In the nicotine-treated group, the corticotrophs appeared with dark nuclei, few secretory granules and vacuoles (Figs. 18 and 19). In the thiocyanate-treated group, the corticotrophs appeared more or less similar to those of the control group (Fig. 20).
Morphometric and statistical results
The mean arbitrary area of the zona fasciculata cells of rats of both the nicotine-treated group and the thiocyanate- treated group was significantly decreased (P<0.05) in comparison with that of the control group. Also the mean arbitrary area of the zona fasciculata cell nuclei of rats of both the nicotine-treated group and the thiocyanate- treated group was significantly decreased (P<0.05) when compared with that of the control group (Tables 1 and 2; Histograms 1 and 2).
Smoking has multiple effects on hormone secretion, which is mainly mediated by the pharmacological actions of nicotine and other toxins such as thiocyanate. Smoking affects pituitary, thyroid, adrenal, testicular, and ovarian functions as well as the action of insulin 18. In pregnant women who smoke or use nicotine, nicotine crosses the placenta, concentrates in fetal blood and amniotic fluid, and is detectable in breast milk during lactation 7.
The present study showed that the treatment of pregnant female albino rats with nicotine induced degenerative changes in the adrenal cortex of their offspring in the form of increased vacuolation of the cytoplasm and increased amounts of lipid droplets in all layers. Cells of the zona fasciculate were laden with lipids to the extent that they appeared foamy at low magnification. At the electron microscopic level, destroyed mitochondria, pyknosis, and shrinkage and irregularity of the nuclei were observed. Previous studies confirmed that prenatal nicotinic exposure causes intrauterine growth retardation and HPA-axis-associated neuroendocrine metabolic alterations in the fetal rat 19. It has also been found that perinatal disturbances of the HPA axis could program or imprint the development of tissues and organs, producing later dysfunctions and diseases of the cardiovascular, metabolic, and neuroendocrine systems, which result from impaired adrenocortical function involving glucocorticoid (GC) feedback in the fetus 20.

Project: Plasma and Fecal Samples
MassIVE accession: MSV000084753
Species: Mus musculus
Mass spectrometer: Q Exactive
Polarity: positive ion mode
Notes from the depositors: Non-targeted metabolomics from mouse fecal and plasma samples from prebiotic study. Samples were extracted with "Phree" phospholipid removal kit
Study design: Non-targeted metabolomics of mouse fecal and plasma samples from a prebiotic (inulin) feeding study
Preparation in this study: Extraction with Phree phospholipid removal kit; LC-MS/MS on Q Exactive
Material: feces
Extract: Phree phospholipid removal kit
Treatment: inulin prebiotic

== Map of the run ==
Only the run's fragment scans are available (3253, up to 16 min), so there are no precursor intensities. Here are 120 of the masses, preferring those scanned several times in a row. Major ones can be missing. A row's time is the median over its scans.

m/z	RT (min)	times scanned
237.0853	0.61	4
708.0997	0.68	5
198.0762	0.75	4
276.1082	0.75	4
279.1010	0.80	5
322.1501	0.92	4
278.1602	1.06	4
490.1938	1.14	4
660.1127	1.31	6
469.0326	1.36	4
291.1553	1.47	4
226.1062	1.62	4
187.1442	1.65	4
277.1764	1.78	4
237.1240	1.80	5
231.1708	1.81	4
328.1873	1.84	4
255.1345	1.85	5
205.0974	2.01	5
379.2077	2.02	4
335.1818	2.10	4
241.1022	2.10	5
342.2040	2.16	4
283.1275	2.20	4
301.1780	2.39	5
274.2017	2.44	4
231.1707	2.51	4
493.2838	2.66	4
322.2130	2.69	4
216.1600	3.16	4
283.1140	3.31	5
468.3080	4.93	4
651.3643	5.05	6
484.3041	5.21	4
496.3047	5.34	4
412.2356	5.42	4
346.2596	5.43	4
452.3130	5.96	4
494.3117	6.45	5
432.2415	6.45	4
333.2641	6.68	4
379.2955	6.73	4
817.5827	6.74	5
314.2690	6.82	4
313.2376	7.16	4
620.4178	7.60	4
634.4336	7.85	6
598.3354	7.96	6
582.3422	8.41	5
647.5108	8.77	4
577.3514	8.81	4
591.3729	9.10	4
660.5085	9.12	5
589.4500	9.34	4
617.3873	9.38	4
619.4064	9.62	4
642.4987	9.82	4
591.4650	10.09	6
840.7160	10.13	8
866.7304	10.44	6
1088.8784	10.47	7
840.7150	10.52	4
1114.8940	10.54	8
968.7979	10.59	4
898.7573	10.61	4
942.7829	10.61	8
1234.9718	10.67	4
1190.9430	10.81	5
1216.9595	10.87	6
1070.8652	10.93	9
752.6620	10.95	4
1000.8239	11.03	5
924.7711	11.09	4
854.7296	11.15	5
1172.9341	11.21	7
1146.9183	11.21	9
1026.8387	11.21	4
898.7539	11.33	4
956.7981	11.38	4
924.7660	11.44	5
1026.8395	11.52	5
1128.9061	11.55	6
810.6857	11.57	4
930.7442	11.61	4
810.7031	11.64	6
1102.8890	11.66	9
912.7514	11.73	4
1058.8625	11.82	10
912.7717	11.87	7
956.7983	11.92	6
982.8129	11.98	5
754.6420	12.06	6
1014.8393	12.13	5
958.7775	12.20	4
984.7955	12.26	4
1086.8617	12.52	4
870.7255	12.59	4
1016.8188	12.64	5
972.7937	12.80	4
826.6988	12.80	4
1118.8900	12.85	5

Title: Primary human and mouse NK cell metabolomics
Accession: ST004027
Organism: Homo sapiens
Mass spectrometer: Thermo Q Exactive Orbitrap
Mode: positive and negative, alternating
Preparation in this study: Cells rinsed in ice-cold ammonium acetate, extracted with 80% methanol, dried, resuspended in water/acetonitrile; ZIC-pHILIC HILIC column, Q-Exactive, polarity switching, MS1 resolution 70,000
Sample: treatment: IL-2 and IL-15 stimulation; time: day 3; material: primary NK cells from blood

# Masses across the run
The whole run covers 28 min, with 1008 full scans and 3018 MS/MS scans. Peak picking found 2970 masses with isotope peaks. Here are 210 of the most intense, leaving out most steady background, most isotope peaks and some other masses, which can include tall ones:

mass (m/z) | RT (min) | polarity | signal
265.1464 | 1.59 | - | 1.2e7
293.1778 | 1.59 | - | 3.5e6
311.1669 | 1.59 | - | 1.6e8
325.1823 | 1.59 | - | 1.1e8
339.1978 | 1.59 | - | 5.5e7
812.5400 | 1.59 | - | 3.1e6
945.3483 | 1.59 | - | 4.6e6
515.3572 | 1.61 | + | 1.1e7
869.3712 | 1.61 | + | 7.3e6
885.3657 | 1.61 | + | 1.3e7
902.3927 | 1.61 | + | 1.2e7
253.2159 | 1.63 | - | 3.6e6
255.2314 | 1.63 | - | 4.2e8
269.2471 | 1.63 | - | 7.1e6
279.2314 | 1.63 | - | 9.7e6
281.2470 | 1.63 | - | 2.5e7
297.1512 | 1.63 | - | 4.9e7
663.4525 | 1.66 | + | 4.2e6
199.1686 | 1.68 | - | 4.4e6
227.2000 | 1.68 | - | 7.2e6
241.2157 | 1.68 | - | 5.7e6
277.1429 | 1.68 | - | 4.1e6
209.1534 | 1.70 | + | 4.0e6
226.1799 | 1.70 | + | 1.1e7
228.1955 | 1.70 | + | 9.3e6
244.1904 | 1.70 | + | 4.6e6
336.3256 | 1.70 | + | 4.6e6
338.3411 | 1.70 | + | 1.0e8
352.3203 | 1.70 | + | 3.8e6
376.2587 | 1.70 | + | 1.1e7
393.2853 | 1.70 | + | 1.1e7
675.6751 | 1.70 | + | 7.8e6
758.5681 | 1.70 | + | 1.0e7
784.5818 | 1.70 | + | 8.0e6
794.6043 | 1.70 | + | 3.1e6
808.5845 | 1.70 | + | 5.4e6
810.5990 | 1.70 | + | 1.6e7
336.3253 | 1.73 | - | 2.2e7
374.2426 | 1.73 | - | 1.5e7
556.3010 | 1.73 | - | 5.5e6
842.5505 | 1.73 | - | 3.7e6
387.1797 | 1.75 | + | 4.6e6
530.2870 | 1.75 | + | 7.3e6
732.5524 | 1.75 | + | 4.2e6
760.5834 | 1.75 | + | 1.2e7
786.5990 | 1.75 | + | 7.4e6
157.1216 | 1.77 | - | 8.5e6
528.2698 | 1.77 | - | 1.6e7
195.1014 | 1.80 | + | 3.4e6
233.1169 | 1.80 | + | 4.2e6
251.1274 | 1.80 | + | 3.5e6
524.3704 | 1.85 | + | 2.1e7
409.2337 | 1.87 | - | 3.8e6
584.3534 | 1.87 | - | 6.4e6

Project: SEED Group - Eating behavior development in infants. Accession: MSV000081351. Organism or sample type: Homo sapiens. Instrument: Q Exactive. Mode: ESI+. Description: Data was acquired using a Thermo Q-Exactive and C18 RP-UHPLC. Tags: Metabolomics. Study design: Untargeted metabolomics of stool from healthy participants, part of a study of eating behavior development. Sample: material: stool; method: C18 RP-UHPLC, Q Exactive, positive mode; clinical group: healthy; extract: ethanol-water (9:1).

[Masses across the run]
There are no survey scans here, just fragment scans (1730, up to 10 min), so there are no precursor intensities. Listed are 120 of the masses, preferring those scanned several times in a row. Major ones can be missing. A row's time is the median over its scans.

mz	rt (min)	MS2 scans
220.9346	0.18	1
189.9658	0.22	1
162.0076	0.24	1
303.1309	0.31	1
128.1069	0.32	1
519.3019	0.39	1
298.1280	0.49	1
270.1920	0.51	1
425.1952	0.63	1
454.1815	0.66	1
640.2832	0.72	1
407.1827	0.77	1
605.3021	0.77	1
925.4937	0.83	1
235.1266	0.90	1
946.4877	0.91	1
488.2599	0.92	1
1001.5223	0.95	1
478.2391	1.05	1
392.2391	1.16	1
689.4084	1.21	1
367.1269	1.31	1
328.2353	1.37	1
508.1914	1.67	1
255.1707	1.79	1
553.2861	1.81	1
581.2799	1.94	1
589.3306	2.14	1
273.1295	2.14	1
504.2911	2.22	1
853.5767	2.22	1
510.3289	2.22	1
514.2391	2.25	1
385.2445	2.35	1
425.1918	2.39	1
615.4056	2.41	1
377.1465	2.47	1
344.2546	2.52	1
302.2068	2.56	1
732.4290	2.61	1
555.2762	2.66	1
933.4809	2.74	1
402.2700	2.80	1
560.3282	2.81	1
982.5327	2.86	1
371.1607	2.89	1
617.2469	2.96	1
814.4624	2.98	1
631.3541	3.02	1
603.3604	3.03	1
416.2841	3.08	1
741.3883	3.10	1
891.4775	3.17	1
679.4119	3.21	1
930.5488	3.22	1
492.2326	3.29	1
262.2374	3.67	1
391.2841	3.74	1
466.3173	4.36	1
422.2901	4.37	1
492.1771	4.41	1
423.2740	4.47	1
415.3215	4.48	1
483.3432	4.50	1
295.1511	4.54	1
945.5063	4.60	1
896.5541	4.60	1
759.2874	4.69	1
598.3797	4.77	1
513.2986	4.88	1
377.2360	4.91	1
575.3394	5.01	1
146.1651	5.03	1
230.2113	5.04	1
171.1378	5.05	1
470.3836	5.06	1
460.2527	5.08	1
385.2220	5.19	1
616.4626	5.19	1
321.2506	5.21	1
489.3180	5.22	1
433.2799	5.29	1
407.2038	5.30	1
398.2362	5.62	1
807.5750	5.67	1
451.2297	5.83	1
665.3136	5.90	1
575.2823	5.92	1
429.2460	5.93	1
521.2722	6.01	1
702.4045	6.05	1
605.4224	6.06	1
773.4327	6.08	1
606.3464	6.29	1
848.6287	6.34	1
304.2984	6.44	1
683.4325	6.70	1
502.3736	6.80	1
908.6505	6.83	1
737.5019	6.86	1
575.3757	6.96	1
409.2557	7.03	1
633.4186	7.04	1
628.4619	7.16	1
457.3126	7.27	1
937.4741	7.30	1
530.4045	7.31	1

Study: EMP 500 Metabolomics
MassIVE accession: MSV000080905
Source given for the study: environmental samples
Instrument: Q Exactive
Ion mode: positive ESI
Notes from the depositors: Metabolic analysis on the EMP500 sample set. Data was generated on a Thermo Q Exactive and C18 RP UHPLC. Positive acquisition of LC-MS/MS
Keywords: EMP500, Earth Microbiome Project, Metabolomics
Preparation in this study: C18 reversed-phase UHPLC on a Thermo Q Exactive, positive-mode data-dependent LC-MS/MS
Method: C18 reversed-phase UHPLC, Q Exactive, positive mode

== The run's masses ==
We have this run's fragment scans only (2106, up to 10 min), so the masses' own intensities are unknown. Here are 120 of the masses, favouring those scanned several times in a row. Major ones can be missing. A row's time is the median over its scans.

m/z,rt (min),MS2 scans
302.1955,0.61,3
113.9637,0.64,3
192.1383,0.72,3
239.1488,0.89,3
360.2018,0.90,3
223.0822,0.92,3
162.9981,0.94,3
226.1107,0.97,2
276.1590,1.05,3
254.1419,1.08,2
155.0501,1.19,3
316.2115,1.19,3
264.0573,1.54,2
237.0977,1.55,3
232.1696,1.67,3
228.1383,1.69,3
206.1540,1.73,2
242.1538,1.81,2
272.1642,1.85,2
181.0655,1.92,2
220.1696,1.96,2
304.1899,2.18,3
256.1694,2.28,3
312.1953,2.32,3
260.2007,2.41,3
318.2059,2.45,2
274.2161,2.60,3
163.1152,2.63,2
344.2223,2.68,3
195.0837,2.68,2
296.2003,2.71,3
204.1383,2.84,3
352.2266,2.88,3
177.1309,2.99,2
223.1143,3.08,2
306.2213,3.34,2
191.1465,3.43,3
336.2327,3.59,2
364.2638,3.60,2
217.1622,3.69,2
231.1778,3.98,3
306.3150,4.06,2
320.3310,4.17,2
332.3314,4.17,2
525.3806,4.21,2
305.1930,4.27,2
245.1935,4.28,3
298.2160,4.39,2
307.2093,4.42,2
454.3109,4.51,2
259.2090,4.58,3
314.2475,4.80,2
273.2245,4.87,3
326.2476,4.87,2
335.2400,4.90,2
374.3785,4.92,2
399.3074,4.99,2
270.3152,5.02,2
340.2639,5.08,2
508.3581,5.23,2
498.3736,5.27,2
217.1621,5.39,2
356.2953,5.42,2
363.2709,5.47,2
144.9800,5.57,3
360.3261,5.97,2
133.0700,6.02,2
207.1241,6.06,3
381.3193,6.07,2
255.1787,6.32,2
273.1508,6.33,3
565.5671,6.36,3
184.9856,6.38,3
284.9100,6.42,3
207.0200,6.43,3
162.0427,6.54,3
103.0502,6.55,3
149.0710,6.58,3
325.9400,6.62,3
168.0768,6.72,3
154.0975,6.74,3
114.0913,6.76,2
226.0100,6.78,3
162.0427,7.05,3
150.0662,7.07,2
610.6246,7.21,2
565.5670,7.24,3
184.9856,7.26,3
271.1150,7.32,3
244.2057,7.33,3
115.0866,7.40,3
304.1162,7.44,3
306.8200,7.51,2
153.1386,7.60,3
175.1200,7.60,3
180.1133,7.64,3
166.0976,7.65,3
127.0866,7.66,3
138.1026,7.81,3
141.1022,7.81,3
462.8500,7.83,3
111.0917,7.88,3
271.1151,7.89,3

The changes observed in this study in the adrenal cortex may be due to impaired steroidogenesis 21 or impairments in the synthesis and secretion of corticosterone in the offspring of smoking mothers leading to accumulation of lipid droplets and appearance of cytoplasmic vacuolation, which were observed in the present study. These results are similar to those obtained with prenatal caffeine ingestion at a clinically toxic dose that retards the development of the fetal HPA axis function by directly injuring fetal adrenal steroidogenesis and by fetal overexposure to maternal GC levels 22. This may explain the results seen in the pituitary gland, which showed decreased activity of corticotrophs due to a negative feedback on the pituitary corticotrophs, which revealed a reduction in the number of cytoplasmic secretory granules.
The principle behind the production of GC by zona glomerulosa and zona fasciculata is the ACTH secreted by corticotrophs in the adenohypophysis of the anterior pituitary gland. Negative feedback control normally occurs when the elevated blood levels of cortisol act either on the hypothalamus, anterior pituitary, or both to cause a suppression of ACTH secretion 23.
Prenatal nicotine exposure was demonstrated by Xu et al. 19 to reduce the expression of the placental 11-hydroxysteroid dehydrogenase-2 enzyme responsible for the inactivation of mother-derived GC, which resulted in fetal overexposure to maternal GC; this overproduction may suppress the ACTH production in the offspring.
They added that GC metabolic activation in the fetal hippocampus may account for the inhibition of the fetal HPA axis through negative feedback regulation. This was consistent with the results of some researchers who reported that nicotine administration leads to fetal overexposure to maternal GC, which eventually leads to fetal adrenocortical dysfunction 24.